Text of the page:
Lawyers seek to clear Kansas City inmate in 3 1978 killings

FAN Editor

Attorneys for a Kansas City man who has spent most of his life in prison for a triple murder that many people, including a prosecutor, believe he didn’t commit will get a chance to argue that their client should be exonerated

KANSAS CITY, Mo. — Attorneys for a Kansas City man who has spent most of his life in prison for a triple murder that many people, including a prosecutor, believe he didn’t commit will get a chance Monday to argue that their client should be exonerated.

The evidentiary hearing in Kevin Strickland’s case comes after months of delays caused by legal procedures and canceled hearings prompted mostly by motions filed by the state attorney general’s office. Attorney General Eric Schmitt, a Republican running for Senate, has said he believes Strickland is guilty of the murders.

Strickland, 62, has been in prison since his conviction in 1979 in the April 25, 1978, fatal shootings of Larry Ingram, 21; John Walker, 20; and Sherrie Black, 22, in Kansas City.

Strickland, a Black man, saw his first trial end in a hung jury when the only Black juror, a woman, held out for acquittal. After his second trial in 1979, he was convicted by an all-white jury of one count of capital murder and two counts of second-degree murder.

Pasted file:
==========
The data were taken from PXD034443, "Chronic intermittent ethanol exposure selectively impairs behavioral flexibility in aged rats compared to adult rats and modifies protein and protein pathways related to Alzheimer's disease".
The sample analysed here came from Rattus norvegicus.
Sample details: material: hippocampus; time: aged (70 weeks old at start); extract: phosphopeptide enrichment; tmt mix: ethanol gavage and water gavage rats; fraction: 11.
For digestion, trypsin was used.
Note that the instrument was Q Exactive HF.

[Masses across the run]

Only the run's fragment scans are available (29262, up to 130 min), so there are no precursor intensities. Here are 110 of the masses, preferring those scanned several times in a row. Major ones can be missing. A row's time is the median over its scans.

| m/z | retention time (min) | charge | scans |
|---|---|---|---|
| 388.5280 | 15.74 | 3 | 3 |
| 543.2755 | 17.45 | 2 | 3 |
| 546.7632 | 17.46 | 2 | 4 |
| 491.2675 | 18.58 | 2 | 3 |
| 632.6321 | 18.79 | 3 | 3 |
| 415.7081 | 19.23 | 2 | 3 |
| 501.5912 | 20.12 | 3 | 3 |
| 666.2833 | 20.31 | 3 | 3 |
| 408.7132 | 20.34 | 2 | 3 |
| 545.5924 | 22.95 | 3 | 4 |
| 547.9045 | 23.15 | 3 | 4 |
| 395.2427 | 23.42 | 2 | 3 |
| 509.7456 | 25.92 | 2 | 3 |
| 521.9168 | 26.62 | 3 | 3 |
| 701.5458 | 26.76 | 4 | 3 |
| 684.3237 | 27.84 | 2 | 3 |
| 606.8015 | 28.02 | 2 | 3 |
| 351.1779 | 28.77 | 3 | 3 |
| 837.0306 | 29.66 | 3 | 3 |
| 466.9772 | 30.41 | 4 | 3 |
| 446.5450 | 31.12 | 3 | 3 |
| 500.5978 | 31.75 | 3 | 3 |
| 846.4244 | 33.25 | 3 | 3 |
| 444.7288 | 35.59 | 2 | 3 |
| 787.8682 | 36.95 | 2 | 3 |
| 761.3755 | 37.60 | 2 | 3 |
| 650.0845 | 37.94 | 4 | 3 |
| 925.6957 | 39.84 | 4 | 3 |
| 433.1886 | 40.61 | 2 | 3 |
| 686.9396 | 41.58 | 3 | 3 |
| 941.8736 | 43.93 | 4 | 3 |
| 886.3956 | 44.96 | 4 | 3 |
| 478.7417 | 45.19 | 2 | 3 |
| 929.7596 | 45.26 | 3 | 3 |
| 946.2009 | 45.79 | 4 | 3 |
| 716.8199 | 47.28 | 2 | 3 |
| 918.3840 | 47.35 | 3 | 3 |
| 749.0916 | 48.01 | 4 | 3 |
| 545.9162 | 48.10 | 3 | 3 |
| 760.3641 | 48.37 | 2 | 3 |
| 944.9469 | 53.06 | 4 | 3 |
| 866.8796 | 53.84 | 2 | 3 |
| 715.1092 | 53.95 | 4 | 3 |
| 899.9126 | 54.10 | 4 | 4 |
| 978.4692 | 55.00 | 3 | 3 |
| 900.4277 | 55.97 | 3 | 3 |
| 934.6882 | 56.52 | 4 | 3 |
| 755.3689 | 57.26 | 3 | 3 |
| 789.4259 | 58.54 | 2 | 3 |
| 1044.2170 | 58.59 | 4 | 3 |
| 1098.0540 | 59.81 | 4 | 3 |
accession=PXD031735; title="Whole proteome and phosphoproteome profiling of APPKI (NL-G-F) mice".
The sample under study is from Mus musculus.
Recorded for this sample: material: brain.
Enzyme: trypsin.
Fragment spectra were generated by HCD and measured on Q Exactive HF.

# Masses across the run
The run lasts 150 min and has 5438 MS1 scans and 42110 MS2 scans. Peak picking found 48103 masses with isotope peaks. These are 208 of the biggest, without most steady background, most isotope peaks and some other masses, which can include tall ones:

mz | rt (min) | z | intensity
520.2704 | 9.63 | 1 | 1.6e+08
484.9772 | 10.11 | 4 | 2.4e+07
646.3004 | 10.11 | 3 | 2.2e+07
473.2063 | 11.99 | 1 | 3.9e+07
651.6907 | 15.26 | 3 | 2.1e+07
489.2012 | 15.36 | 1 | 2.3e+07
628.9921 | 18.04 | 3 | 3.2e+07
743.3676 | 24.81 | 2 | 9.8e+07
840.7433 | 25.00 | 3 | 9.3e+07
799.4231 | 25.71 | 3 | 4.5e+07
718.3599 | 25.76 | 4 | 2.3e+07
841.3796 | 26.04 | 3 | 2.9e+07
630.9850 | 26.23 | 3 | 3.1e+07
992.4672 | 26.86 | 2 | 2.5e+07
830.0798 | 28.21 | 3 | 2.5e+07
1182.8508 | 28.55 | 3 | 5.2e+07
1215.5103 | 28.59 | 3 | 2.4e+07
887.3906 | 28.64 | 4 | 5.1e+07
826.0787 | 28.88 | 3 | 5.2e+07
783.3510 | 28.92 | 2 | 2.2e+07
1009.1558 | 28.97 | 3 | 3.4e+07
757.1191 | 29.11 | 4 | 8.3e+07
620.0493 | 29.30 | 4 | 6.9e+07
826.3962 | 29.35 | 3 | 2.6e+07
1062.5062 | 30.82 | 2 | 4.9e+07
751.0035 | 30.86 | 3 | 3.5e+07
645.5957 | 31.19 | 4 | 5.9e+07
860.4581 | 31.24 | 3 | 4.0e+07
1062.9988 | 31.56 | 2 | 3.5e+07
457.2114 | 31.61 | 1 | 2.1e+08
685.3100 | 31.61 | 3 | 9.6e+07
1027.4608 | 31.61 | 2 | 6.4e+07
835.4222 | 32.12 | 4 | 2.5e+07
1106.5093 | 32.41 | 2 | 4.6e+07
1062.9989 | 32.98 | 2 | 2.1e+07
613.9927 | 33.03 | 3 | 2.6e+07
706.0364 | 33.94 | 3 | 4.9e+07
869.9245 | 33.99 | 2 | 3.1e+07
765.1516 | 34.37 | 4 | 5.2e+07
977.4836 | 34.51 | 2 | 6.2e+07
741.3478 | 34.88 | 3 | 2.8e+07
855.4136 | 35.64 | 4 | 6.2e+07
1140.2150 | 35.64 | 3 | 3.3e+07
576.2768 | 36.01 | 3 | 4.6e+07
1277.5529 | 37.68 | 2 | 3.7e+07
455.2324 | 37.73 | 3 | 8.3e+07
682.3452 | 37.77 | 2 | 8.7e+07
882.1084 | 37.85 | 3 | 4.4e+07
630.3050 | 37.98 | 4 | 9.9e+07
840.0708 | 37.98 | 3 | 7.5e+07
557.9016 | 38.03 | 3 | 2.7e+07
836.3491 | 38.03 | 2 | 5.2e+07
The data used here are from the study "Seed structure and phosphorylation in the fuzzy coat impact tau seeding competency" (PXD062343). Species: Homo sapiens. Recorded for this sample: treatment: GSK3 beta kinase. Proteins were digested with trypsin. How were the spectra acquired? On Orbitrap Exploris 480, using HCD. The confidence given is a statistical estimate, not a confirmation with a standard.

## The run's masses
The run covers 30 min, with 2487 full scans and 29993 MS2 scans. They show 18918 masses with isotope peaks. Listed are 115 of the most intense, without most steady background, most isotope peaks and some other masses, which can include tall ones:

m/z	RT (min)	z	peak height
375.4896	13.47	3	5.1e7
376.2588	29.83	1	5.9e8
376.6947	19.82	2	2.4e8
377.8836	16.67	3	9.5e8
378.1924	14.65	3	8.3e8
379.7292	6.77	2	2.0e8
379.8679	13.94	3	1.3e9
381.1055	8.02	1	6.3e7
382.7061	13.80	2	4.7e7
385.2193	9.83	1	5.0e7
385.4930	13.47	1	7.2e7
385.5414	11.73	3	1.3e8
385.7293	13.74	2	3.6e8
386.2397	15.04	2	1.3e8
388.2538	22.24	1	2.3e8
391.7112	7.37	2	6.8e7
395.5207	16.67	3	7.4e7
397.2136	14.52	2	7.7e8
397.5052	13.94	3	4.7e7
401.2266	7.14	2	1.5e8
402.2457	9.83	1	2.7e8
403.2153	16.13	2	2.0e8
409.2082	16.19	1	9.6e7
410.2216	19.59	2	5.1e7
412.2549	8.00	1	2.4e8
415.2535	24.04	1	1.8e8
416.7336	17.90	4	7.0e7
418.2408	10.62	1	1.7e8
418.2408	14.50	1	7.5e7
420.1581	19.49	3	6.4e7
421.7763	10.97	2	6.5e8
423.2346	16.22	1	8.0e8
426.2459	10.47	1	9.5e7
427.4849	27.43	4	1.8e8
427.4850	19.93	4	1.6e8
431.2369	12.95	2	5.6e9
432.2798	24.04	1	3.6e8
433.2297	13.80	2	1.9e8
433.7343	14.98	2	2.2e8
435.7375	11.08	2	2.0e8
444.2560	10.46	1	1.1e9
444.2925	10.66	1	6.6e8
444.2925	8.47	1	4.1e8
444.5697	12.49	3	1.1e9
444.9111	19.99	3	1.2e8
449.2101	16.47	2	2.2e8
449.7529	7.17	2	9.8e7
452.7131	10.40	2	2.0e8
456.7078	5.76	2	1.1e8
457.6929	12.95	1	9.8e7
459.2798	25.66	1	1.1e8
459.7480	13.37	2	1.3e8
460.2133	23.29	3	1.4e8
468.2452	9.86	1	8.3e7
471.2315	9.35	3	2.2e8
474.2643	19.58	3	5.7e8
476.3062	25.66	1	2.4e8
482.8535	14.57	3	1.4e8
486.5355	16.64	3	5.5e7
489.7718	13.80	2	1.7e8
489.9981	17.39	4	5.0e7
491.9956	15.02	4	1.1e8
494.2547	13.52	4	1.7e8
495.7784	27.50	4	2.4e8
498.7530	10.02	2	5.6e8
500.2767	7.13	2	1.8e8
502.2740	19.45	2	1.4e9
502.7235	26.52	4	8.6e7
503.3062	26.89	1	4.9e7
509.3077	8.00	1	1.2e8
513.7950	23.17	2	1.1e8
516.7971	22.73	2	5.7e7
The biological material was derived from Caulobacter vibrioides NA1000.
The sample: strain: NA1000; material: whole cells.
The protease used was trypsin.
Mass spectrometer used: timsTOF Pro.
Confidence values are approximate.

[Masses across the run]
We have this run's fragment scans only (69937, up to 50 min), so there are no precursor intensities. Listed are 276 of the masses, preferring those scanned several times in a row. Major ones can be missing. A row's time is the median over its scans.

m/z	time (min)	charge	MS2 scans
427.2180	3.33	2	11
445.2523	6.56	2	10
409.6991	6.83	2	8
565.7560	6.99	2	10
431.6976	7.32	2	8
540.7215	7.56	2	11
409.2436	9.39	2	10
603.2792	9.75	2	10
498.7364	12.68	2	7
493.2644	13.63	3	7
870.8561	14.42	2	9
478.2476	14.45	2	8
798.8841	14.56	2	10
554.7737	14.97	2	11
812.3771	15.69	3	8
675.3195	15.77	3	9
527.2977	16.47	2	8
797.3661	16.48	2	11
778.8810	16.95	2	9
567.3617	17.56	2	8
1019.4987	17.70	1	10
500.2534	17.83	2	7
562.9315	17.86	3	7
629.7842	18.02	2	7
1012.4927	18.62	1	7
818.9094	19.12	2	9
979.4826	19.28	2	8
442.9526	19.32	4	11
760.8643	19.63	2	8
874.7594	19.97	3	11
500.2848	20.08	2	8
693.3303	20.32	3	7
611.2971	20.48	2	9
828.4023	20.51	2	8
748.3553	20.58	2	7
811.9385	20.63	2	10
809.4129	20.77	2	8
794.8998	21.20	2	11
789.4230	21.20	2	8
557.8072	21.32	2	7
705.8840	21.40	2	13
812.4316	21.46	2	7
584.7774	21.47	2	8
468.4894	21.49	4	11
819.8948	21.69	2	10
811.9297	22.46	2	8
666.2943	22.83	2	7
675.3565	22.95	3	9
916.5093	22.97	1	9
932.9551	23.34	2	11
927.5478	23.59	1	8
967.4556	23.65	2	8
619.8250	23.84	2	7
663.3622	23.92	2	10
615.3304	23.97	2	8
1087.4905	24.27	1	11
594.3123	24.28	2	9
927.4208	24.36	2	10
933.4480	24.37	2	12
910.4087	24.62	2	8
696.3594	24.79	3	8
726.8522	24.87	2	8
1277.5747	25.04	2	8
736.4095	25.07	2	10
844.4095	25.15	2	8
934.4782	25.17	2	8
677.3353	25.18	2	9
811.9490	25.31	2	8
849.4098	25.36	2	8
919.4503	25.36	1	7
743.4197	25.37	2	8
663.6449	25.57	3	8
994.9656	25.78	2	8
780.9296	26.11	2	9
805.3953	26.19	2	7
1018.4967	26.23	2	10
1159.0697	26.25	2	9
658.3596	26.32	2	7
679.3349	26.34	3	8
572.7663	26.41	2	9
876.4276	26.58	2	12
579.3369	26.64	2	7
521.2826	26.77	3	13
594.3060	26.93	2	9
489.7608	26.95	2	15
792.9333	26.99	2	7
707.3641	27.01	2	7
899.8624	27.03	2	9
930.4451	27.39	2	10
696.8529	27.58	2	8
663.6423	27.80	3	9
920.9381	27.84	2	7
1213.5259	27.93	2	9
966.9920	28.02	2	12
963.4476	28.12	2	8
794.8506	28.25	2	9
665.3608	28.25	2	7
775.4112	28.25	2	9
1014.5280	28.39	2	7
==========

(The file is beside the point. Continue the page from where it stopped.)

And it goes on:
Strickland has always maintained that he was home watching television and had nothing to do with the killings, which happened when he was 18 years old.

In May, Jackson County Prosecutor Jean Peters Baker announced that she and other legal and political leaders believe Strickland was wrongfully convicted. She said evidence used to convict him had been recanted or disproven since his trial.

Two other men convicted in the killings later insisted that Strickland wasn’t at the crime scene, The Kansas City Star reported. And before she died, the only eyewitness to the killings recanted her testimony that Strickland was the shooter.

In June, the Missouri Supreme Court declined to hear Strickland’s petition. Republican Gov. Mike Parson also refused to pardon Strickland, saying he wasn’t convinced that Strickland was innocent.

Hearings were scheduled in August in DeKalb County, where Strickland is imprisoned. Those hearings were canceled after Peters Baker used a new state law to seek an evidentiary hearing i n Jackson County, where Strickland was convicted. The law allows local prosecutors to challenge convictions if they believe the defendant did not commit the crime.

A hearing scheduled for Sept. 2 was delayed after Schmitt’s office sought more time for the court to hear several motions his office filed in the case.

Schmitt sought to have all 16th Circuit judges in Jackson County recused from presiding over the evidentiary hearing because the presiding judge in that circuit had said he agreed that Strickland was wrongfully convicted.

The Missouri Supreme Court ruled Sept. 30 that the Jackson County judges should be recused from the hearing to avoid any suggestions of impropriety or bias, delaying another hearing. Retired Senior Judge James Welsh was then appointed to preside over the case.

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